And then things got confusing. Her father yelled. The driver got out his whip.

Callie shook her head. She didn't want to remember that.

"It ain't fit fer man or beast," Reby said. "Not them places."

"Reby, quit talking like that," Callie said. "You sound like a field hand."

"We ain't in Paris any more," Reby said. "I've got to know my place and be in my place until this blows over or Miss Elizabeth is going to get rid of me. I talked to Martha. She says your aunt and uncle have come to stay and they're going to run things wicked hard."

"My parents didn't raise any shrinking violet," Callie said. She stood and began pacing the room. "I need to see a lawyer. Find out what my rights are. Uncle Charles showed me the papers the judge signed. And he signed. About them being my legal guardians for the time being. And I tell you I intend to spend no time being under their thumbs. I'll write a letter to Uncle Peter, too. But for a while, Reby, I will pretend to be on my aunt and uncle's side. They think I'm an ignorant child, so that's what I will be. But first I've got to dress for dinner."

Reby got off the floor. Callie turned around so her back was to her. Reby took off Callie's coat and lay it on the bed. Then she began unbuttoning Callie's dress. When it was loose enough, Reby helped Callie step out of it.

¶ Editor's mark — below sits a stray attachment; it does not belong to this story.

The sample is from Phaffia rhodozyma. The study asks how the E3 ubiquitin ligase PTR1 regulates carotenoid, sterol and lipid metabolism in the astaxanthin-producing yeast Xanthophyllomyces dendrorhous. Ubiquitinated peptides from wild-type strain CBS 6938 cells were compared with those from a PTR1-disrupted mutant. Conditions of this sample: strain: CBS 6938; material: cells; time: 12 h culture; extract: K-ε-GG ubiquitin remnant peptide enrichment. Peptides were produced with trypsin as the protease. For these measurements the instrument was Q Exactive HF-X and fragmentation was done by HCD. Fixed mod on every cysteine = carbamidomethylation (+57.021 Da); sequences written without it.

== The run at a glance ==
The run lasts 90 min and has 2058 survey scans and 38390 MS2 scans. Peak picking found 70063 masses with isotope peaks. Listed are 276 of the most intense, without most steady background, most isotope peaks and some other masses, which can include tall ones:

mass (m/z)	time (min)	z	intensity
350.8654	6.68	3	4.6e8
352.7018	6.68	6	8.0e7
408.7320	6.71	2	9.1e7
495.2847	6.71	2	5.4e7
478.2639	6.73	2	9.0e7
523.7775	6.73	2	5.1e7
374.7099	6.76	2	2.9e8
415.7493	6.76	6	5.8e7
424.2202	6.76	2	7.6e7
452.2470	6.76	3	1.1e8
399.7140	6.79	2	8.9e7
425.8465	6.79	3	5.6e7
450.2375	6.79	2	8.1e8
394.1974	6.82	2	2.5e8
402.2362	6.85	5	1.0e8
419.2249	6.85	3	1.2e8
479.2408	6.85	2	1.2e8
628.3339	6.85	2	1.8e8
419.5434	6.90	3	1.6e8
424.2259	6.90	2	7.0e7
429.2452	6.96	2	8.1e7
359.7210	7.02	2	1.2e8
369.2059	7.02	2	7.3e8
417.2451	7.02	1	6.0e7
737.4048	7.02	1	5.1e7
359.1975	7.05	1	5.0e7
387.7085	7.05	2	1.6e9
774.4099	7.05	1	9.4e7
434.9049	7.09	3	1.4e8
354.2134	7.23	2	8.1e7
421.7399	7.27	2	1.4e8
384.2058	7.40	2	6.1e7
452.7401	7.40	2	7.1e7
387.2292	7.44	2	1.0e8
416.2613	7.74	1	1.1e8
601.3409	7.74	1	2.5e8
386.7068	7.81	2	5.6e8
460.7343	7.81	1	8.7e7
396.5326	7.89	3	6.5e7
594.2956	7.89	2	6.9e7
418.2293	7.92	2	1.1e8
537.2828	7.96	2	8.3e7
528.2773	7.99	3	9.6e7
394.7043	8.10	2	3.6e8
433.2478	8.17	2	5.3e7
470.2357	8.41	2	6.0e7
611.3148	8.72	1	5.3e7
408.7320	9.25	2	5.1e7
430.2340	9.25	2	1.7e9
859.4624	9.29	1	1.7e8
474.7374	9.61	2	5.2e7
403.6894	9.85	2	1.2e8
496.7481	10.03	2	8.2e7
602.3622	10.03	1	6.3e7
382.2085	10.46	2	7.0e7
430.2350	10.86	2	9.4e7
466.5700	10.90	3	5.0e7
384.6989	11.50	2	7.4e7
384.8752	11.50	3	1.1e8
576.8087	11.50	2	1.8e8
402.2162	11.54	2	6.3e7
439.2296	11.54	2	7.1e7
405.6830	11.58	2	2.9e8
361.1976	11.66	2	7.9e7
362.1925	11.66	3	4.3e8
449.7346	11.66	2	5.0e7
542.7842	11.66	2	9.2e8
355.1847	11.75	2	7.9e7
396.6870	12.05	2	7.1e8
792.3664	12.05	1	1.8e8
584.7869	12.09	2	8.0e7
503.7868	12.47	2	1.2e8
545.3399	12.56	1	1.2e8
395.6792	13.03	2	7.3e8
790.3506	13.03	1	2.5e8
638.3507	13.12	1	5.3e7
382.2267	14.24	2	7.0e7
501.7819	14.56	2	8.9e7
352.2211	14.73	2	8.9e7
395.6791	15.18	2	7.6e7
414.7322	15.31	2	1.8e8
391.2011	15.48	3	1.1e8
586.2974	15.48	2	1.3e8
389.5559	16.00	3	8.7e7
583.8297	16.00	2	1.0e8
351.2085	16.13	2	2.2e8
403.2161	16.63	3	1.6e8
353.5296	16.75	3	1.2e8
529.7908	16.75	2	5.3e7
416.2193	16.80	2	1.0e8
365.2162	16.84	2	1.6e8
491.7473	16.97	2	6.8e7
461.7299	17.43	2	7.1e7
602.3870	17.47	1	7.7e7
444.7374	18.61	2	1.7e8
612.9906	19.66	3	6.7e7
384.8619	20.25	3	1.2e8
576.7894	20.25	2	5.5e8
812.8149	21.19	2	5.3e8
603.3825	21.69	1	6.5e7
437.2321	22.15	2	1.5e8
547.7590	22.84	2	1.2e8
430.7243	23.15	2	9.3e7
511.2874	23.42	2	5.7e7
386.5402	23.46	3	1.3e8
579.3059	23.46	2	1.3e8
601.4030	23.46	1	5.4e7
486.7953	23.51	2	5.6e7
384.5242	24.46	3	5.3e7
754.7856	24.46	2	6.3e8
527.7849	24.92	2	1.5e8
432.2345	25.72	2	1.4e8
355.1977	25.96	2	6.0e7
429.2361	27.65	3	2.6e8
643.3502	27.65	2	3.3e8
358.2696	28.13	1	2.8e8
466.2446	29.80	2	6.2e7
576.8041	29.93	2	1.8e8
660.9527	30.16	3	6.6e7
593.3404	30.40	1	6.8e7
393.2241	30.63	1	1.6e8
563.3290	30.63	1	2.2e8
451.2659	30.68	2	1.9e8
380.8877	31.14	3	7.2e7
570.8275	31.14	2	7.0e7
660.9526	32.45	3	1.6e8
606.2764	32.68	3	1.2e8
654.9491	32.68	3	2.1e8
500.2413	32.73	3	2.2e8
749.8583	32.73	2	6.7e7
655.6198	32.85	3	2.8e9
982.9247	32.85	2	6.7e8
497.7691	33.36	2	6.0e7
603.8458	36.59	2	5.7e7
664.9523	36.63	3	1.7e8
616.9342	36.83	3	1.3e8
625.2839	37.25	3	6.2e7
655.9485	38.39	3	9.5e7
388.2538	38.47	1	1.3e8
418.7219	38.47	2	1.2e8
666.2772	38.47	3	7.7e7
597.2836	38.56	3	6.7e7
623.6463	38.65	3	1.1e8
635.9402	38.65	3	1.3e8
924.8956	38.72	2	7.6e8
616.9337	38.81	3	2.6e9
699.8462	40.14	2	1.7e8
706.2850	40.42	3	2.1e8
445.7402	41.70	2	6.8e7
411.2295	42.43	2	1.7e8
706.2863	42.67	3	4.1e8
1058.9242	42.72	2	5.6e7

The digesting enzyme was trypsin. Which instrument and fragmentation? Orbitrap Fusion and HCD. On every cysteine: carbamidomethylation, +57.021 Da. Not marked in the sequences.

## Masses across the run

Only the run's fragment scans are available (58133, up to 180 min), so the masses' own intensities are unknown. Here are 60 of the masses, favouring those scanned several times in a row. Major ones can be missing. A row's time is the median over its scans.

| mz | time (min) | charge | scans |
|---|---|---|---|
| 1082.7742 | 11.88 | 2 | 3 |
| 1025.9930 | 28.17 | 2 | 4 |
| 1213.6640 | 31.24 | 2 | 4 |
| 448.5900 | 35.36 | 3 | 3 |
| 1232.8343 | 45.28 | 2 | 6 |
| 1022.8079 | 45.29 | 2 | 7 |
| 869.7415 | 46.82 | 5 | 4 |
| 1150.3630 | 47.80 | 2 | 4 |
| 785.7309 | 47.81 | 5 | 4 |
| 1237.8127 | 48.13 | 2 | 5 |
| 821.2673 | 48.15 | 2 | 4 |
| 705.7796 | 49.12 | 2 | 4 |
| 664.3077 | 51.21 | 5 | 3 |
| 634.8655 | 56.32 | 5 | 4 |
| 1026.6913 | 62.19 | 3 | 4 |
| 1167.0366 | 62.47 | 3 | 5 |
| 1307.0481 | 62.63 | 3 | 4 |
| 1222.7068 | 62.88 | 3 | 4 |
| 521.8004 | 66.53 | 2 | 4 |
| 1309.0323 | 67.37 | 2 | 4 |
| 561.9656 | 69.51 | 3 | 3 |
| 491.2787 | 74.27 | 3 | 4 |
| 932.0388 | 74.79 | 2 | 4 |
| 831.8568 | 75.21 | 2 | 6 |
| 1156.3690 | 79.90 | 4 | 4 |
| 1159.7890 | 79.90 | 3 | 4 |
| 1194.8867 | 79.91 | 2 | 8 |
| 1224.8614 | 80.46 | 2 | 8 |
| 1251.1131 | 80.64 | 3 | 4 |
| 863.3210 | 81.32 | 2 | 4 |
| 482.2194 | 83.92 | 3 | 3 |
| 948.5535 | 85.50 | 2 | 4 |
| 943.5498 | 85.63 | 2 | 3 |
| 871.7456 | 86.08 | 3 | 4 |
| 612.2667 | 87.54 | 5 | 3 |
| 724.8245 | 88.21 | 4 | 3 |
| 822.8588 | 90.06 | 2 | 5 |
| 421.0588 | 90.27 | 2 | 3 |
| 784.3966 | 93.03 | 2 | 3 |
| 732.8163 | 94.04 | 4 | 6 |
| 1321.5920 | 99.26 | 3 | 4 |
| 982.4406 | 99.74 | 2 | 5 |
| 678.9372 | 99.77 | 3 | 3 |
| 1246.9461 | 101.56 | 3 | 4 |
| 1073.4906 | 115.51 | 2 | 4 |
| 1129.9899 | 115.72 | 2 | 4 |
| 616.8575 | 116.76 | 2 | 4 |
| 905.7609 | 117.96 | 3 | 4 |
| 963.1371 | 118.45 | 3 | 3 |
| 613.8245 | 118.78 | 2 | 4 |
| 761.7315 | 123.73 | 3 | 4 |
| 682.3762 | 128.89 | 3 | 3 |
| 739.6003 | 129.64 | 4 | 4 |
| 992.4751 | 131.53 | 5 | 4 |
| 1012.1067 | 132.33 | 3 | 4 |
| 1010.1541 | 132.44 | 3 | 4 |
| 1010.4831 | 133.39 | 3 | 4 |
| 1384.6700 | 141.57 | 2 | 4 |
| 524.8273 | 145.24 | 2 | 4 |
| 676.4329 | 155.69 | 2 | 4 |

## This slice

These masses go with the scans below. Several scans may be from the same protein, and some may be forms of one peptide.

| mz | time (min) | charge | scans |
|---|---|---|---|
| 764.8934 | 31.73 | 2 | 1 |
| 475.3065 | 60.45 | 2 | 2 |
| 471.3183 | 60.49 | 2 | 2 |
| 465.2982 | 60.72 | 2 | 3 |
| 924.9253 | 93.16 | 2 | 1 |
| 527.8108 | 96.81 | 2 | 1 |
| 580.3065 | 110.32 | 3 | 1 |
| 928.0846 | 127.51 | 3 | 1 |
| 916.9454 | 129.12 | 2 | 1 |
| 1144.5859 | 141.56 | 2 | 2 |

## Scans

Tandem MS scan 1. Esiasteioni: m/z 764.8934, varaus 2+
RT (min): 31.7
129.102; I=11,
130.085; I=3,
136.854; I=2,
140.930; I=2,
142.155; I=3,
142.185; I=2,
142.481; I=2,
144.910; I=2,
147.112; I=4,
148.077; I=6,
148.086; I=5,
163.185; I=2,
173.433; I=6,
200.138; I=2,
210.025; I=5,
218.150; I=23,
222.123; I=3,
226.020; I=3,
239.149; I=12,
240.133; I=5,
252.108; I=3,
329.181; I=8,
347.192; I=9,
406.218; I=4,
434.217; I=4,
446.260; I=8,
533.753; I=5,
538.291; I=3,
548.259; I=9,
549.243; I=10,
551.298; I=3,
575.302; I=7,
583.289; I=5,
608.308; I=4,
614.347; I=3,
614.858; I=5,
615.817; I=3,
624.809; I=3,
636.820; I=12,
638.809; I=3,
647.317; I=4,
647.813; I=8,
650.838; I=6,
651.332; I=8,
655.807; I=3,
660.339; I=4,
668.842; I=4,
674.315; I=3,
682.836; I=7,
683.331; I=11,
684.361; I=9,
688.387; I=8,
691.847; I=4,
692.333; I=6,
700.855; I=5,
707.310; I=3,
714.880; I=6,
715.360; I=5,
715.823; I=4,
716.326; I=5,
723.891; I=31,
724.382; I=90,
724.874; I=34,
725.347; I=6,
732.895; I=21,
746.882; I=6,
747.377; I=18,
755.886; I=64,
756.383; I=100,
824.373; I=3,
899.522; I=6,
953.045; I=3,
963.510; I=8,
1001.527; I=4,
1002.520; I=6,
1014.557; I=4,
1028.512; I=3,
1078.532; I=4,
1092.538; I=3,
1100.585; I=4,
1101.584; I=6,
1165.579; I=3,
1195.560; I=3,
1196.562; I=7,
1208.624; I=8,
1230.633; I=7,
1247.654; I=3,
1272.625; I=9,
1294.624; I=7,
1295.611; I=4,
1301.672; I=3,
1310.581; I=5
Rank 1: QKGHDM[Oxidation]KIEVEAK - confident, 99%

Callie walked to the wardrobe and opened it. She pulled out a blue-silk dress. It was almost the same color as the one her aunt was wearing.

"It would be so gauche if I wore this tonight," Callie said. "Auntie might feel as though I was trying to outshine her." Callie nodded. "Perfect. She wanted me out of black. I will obey her."

She handed the dress to Reby. Reby took it. The two looked at each other for a moment. Callie turned away first. "I better hurry," she said. "Before she comes looking for me. You keep your head down, Reby. Let's not rock the boat until we're ready to sink it."


Elena said...

might turn into something really cool so keep going with the story!

kerrdelune said...

Kim sweetie, this is a wonderful beginning, and i am looking forward to reading more. Please keep going...

kerrdelune said...

Oh this is wonderful, and I look forward to reading it all!

All work copyright © Kim Antieau 2008-.